REVIEW: “Luckslinger” has a great hook, but it hurts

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luckslinger-ss16

  • PC / $12.99 / released July 2015
  • OFFICIAL SITE: duckbridge.nl
  • PURCHASE LINK: Steam
  • FINAL: You should TRY this game. 3 out of 5 stars

 

A retro game with a modern soundtrack, “Luckslinger” brings a cute twist to side-scrolling jump-and-shoot games: a randomized luck element that can change the way levels unfold. These unexpected elements are fun to watch play out, but the game’s brutal challenge might keep players from ever riding into the sunset.

Set in the Wild West, “Luckslinger” borrows heavily from Clint Eastwood’s “Man With No Name” Spaghetti Western anti-hero. The Luckslinger himself is a bounty hunter (with a pet duck!) who ends up helping a nearly abandoned frontier town named Clovercreek. The sheriff is a drunk. The buildings are falling apart. Ever since a posse of bandits stole the town’s mysterious good luck charms, poor old Clovercreek has lost its luster.

To locate those missing talismans, you must navigate a charmingly pixelized world that brings to mind 1980s classics like “King’s Quest” and “Super Mario Bros.” As you travel, your current amount of luck can trigger bad or good events to happen. A low level might cause an additional enemy gunman to step out from behind a rock, while a high amount might make a friendly mole appear to save you from missing a jump. One of the best lucky tricks also happens the most often: good luck can make enemy bullets veer wildly, hilariously, off course.

Retrieving the charms from the bandits will help resurrect Clovercreek, bringing back townspeople and cleaning up the old buildings. Unfortunately, the gotta-earn-it gameplay of “Luckslinger” does not offer much leeway to get you to that happy conclusion. Similar to old games like “Mega Man,” you will need to memorize how enemies attack and where they appear while managing a limited life bar. However, memorization is made more complicated thanks to the luck effects, plus the control scheme involves not only jumping and shooting but also reloading and dodge-rolling.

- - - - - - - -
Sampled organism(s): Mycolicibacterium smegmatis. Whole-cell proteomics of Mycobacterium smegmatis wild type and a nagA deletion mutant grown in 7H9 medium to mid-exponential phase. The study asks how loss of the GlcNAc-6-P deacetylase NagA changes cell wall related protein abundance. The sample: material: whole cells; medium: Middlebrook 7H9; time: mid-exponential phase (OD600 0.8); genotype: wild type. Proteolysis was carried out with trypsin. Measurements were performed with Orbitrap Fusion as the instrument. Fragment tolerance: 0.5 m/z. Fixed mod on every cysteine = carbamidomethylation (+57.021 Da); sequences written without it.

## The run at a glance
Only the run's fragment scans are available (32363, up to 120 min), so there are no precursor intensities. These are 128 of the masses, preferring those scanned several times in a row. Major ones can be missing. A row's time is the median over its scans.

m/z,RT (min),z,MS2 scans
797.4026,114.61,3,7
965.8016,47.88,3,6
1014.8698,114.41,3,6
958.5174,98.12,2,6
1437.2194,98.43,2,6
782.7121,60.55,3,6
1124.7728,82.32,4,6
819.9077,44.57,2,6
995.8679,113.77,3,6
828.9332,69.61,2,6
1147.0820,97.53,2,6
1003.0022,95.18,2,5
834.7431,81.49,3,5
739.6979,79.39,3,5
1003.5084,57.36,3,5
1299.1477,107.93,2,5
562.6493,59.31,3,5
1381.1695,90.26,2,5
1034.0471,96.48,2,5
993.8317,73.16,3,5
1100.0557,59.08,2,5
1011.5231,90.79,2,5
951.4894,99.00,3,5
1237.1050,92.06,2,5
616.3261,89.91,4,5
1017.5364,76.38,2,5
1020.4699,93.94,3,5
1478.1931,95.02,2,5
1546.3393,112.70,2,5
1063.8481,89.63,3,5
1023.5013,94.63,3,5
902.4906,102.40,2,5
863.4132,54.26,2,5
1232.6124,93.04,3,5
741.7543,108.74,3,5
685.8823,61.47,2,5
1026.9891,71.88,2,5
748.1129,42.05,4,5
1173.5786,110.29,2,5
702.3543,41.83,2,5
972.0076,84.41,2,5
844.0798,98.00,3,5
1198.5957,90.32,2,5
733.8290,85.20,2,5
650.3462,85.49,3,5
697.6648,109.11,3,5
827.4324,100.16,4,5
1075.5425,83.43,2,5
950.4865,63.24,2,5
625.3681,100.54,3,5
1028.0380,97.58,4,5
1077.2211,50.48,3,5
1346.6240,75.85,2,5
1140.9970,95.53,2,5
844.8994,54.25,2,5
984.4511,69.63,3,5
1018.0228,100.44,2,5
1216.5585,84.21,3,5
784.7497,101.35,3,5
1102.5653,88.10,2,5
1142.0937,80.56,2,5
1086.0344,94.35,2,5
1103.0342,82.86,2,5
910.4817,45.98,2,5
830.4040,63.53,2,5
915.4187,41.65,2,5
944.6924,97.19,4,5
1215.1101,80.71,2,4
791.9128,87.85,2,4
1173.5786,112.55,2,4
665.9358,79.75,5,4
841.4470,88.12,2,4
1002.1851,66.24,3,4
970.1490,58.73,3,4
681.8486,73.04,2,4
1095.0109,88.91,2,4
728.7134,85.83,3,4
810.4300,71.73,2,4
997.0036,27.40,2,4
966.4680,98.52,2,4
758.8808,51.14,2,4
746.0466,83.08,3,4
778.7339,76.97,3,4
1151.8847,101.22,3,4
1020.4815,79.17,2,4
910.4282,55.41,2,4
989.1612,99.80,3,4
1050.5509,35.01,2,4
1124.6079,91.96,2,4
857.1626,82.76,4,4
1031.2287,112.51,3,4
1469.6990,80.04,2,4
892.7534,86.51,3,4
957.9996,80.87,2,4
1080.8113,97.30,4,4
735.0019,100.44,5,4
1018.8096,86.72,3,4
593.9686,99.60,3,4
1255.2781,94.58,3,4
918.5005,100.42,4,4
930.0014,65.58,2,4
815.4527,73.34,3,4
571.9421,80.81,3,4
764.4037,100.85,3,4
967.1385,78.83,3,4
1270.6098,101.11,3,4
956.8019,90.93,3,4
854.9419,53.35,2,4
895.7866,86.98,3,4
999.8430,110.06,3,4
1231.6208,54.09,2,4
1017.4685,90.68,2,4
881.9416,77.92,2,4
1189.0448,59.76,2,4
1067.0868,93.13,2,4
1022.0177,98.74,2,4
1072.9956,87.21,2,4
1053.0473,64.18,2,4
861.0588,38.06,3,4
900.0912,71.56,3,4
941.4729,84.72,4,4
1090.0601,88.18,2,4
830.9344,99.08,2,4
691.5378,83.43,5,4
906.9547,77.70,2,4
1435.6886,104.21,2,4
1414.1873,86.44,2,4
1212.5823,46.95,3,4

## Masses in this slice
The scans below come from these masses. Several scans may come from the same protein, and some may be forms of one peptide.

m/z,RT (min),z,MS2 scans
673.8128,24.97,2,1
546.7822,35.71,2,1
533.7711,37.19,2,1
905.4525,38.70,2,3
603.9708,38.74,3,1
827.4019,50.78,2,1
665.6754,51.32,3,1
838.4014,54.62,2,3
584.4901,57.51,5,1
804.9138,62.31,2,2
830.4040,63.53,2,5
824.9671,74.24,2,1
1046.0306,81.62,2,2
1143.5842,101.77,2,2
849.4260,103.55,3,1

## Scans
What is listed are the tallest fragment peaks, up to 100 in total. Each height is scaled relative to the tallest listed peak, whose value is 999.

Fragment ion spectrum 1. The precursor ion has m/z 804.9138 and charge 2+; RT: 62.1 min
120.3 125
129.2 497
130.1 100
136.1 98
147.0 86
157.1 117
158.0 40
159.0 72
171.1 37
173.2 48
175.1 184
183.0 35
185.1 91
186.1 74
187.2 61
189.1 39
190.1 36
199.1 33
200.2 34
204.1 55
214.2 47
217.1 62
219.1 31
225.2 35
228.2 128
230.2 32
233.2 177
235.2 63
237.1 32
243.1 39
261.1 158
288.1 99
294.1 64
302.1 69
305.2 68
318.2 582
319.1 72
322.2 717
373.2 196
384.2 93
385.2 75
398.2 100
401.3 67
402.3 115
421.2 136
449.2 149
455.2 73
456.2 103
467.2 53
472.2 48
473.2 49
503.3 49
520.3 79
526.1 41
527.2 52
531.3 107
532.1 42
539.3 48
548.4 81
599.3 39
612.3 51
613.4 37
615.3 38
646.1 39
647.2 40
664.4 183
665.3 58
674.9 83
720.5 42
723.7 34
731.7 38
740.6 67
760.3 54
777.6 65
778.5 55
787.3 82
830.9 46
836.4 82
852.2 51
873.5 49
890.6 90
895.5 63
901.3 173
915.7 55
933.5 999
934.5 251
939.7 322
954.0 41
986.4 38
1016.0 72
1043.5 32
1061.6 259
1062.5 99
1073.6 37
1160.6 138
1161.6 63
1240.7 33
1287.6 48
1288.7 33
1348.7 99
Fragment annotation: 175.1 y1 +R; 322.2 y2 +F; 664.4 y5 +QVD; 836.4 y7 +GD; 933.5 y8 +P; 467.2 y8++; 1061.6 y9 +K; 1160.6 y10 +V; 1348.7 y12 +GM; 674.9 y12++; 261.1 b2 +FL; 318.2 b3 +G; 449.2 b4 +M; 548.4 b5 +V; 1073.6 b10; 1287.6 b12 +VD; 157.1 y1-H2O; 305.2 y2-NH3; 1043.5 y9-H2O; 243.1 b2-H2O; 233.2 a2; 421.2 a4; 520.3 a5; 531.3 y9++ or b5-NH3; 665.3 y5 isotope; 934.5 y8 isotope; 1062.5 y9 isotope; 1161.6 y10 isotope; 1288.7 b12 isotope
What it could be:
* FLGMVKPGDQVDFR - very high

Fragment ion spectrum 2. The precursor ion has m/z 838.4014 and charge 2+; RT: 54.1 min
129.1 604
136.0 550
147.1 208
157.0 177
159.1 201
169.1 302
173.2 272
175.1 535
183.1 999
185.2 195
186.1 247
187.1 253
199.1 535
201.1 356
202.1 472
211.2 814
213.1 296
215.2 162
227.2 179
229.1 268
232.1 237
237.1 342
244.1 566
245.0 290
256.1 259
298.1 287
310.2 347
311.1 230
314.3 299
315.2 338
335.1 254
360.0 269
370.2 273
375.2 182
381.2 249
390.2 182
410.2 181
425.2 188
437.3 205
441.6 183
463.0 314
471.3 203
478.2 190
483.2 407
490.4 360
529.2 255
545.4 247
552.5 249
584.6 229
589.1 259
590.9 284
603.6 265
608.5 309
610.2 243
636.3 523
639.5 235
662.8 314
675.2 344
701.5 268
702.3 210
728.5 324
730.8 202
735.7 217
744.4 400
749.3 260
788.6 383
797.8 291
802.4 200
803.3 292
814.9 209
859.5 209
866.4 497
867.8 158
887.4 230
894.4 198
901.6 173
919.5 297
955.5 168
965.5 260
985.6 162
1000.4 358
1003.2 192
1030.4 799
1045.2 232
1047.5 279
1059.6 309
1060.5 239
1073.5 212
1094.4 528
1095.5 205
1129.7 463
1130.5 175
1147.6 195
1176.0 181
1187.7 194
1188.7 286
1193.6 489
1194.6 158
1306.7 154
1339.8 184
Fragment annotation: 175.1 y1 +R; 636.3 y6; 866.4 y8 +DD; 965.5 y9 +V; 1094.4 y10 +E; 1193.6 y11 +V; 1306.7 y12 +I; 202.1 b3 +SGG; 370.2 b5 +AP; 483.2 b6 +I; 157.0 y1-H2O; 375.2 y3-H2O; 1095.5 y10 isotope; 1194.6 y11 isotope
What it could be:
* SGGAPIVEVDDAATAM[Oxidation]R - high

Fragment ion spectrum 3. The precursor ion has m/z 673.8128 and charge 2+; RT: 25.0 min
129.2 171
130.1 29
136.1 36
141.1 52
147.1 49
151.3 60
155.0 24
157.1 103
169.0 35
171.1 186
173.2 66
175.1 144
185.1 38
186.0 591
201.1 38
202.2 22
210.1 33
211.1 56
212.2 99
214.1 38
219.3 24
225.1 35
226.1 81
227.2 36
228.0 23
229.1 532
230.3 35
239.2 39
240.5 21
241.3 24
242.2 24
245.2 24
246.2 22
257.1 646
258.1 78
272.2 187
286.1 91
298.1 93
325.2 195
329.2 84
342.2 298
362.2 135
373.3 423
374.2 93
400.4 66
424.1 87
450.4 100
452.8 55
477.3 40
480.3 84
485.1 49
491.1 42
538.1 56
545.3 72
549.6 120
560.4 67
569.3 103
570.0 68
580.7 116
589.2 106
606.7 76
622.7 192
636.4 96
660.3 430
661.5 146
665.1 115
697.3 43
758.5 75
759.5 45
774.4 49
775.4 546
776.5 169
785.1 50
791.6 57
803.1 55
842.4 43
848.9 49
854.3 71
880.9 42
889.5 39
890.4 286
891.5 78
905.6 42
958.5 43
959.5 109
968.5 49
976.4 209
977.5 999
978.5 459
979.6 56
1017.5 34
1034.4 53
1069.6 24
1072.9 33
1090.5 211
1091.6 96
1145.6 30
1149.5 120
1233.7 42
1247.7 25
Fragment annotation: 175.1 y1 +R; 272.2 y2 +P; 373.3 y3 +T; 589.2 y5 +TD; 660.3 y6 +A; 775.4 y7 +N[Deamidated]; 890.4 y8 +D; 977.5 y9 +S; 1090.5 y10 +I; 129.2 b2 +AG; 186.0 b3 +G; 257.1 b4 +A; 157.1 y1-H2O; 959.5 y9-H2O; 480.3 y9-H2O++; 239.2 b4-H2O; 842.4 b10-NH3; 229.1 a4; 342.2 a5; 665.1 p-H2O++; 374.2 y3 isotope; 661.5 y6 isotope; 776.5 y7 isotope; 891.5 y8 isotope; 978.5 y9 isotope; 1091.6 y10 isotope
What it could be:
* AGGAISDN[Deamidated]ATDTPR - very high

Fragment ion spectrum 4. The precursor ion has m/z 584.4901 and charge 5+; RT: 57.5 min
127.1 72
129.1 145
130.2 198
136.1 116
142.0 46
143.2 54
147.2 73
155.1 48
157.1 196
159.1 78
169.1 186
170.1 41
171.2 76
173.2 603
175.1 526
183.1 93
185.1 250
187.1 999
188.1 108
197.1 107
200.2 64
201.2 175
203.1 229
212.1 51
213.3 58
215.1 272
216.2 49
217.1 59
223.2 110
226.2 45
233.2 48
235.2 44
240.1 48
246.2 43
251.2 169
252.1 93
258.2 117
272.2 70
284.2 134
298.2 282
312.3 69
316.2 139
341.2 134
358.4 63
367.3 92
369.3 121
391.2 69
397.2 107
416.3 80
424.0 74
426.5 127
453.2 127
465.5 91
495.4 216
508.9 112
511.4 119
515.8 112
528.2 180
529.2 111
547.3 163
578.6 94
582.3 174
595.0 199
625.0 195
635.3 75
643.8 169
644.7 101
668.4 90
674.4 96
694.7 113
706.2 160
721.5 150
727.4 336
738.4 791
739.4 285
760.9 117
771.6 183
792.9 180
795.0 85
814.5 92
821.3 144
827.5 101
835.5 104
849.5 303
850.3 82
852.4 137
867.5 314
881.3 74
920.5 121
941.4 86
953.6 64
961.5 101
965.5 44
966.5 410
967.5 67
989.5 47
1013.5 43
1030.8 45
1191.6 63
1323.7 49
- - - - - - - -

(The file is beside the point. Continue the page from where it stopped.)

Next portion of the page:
But “Luckslinger” has a second hook that keeps you playing through the frustration of frequent restarts and sore reflexes: a fantastic hip-hop motif. Cowboy musical riffs are turned into modern soundtrack beats, and vinyl turntables dot Clovercreek’s landscape. It’s an anachronism that is fully baked into “Luckslinger,” and it informs so many great details and visuals.

“Luckslinger” combines so many things to such great effect – the luck, the music, the art, the duck – that it is almost treasonous that the game sticks everything behind a crushingly difficult “old school” play style. It’s clear “Luckslinger” is aimed at the gamer who wants a challenge, but also appreciates a unique and unforgettable setting.

This review is based upon product supplied by the developer. “Luckslinger” is available for PC and Mac OSX via Steam. Image courtesy Duckbridge.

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